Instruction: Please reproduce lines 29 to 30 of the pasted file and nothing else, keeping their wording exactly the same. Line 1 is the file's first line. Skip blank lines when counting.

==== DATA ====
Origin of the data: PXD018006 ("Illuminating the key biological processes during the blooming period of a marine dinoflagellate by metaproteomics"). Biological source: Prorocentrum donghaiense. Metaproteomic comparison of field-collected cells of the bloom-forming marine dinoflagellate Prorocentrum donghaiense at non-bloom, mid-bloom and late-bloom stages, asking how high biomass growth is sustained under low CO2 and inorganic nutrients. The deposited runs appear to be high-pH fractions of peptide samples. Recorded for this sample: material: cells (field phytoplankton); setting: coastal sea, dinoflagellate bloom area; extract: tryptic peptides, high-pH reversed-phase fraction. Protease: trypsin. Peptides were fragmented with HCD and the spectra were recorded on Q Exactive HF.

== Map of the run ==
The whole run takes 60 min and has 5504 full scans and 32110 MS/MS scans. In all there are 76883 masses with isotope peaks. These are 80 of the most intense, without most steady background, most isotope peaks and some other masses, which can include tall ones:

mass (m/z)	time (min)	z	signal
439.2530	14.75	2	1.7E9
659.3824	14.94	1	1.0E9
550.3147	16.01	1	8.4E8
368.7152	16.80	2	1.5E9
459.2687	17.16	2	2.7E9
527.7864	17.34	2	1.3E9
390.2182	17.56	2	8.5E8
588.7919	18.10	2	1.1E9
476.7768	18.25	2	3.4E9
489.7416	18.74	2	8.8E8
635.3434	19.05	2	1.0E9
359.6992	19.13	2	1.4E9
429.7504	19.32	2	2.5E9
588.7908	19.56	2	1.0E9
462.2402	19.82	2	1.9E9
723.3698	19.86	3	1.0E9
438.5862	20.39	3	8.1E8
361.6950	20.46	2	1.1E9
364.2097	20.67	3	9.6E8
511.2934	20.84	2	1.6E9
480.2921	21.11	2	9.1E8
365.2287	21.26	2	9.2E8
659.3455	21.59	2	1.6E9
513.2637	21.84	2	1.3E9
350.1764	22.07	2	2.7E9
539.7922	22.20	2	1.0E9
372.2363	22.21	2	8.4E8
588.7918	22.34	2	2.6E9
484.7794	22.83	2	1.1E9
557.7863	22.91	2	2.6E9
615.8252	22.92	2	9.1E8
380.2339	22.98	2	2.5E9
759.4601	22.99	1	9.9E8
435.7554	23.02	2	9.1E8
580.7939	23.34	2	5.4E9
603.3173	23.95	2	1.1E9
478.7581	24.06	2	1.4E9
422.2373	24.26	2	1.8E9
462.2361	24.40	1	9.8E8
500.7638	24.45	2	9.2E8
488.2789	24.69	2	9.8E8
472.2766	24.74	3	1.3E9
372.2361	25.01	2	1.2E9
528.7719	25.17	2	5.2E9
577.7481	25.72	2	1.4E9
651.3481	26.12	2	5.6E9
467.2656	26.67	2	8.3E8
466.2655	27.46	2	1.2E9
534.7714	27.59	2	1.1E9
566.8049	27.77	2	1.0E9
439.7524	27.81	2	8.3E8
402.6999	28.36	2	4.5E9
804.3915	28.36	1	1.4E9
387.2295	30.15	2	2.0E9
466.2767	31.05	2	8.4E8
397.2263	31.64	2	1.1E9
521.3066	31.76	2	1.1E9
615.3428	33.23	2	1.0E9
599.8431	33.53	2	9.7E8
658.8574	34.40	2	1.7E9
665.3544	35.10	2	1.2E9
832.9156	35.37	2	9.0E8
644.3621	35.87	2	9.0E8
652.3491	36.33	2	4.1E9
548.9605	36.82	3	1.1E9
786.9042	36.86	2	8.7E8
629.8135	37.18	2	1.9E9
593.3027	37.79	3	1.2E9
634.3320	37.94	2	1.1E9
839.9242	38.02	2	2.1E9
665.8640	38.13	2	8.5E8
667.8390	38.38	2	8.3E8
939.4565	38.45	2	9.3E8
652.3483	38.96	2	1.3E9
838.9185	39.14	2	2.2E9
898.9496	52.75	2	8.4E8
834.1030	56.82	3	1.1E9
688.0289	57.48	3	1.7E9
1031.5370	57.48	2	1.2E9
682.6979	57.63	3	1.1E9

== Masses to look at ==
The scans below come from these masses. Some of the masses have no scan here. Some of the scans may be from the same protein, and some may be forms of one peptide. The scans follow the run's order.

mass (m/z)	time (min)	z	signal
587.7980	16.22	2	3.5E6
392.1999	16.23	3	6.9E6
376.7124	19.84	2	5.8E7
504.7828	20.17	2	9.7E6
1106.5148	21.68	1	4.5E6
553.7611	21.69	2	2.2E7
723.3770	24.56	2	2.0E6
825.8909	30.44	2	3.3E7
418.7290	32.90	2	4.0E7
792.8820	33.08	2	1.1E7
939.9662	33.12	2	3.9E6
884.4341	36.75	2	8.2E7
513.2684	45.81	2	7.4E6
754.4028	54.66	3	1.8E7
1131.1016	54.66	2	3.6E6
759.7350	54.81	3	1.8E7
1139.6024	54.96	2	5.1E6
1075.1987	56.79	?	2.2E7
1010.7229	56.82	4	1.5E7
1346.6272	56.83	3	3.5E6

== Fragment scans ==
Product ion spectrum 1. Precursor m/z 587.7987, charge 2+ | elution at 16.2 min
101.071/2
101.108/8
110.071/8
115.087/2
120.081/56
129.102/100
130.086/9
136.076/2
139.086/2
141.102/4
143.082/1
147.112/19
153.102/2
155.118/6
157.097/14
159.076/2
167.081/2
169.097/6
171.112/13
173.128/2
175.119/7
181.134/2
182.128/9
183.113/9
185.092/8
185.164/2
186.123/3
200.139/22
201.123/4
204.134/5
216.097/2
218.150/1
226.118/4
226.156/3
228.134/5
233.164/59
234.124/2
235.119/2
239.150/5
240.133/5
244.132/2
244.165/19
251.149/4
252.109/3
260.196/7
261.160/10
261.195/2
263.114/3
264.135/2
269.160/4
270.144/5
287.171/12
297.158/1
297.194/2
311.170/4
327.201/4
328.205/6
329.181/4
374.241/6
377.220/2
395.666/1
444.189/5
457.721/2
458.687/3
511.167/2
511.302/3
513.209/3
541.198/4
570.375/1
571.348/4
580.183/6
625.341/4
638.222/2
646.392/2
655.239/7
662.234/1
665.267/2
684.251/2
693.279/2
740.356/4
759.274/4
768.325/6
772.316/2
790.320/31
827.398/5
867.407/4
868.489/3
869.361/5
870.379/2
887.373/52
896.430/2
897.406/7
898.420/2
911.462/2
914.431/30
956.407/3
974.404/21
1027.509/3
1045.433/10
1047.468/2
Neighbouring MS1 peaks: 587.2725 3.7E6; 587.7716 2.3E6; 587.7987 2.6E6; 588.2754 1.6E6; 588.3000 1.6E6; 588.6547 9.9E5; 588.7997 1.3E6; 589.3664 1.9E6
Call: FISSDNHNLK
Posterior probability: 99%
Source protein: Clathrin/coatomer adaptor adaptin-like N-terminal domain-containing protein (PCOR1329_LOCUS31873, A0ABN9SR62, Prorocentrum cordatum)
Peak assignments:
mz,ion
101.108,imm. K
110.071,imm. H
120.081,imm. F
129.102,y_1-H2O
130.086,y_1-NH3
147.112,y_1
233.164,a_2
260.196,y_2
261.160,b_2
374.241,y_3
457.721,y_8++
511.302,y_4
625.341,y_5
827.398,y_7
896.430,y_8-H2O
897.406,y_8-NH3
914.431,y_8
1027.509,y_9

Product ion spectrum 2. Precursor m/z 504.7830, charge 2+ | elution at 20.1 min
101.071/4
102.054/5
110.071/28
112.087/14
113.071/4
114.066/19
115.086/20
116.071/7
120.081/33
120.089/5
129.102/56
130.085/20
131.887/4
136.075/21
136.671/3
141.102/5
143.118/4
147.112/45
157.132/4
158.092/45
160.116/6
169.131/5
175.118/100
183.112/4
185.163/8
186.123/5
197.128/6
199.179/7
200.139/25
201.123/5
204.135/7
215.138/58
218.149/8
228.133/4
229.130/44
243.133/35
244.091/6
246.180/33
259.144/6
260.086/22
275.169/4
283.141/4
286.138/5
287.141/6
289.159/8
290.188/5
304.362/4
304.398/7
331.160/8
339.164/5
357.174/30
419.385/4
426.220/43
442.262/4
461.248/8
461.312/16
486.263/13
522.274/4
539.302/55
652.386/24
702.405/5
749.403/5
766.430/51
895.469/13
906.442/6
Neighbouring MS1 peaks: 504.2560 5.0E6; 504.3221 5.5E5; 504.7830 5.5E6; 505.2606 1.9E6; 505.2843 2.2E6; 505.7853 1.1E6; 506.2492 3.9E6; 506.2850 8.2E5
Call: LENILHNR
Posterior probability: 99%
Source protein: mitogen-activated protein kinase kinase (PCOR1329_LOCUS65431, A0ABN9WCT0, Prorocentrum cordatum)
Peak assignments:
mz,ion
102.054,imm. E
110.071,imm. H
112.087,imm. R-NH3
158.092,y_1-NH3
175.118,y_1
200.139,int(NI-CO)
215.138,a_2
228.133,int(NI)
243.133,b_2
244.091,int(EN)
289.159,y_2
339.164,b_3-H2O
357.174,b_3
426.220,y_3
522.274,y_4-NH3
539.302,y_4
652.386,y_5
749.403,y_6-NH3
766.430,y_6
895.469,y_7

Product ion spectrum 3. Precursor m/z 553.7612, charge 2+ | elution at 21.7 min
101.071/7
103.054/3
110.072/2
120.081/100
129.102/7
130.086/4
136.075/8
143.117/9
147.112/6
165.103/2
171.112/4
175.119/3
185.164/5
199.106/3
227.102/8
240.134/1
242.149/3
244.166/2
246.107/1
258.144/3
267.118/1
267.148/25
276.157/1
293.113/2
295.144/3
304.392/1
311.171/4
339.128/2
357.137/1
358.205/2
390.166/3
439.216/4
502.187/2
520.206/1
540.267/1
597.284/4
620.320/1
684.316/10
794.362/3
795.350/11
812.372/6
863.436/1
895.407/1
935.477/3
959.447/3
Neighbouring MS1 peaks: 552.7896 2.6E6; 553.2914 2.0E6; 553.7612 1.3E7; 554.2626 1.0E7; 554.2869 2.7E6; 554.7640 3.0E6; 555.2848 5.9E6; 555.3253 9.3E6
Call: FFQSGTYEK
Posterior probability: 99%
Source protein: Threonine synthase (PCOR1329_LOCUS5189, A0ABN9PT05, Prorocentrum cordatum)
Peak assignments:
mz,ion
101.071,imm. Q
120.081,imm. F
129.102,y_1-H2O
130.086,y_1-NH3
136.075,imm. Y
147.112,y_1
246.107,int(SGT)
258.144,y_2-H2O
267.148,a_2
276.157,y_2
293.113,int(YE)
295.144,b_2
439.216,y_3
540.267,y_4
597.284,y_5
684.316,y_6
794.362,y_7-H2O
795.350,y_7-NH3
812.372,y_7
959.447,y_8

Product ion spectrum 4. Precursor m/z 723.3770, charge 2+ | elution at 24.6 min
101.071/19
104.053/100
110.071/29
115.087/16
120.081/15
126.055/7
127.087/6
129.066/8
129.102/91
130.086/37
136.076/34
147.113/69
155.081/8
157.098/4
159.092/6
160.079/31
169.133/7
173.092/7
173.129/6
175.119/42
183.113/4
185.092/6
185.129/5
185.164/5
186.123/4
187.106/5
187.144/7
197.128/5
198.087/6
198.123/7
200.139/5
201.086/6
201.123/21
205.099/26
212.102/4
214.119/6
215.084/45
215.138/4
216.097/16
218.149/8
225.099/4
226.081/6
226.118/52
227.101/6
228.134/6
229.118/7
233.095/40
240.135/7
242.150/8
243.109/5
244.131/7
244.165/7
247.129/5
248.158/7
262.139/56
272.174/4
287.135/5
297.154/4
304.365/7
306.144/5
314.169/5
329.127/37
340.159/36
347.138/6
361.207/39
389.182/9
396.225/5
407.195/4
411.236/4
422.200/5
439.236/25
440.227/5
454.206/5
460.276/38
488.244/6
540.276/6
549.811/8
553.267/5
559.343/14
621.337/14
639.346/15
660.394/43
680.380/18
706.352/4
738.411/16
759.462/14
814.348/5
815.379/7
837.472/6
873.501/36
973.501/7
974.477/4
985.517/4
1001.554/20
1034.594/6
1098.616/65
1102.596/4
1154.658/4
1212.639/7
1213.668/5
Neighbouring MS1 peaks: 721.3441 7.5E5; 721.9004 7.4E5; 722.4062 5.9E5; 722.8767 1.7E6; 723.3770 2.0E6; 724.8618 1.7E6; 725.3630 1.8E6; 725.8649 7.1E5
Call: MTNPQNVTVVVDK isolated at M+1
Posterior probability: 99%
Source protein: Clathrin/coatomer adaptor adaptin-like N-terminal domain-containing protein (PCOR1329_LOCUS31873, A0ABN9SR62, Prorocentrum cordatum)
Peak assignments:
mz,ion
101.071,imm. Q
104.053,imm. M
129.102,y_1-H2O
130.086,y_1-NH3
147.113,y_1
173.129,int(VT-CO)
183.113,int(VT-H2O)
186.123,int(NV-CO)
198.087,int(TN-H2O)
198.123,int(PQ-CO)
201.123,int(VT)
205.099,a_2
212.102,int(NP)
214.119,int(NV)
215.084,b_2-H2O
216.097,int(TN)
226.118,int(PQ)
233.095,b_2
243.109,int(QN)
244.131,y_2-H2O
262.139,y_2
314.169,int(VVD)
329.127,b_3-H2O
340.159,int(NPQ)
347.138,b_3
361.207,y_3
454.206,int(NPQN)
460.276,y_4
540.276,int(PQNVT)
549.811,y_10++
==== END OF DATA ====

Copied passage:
350.1764	22.07	2	2.7E9
539.7922	22.20	2	1.0E9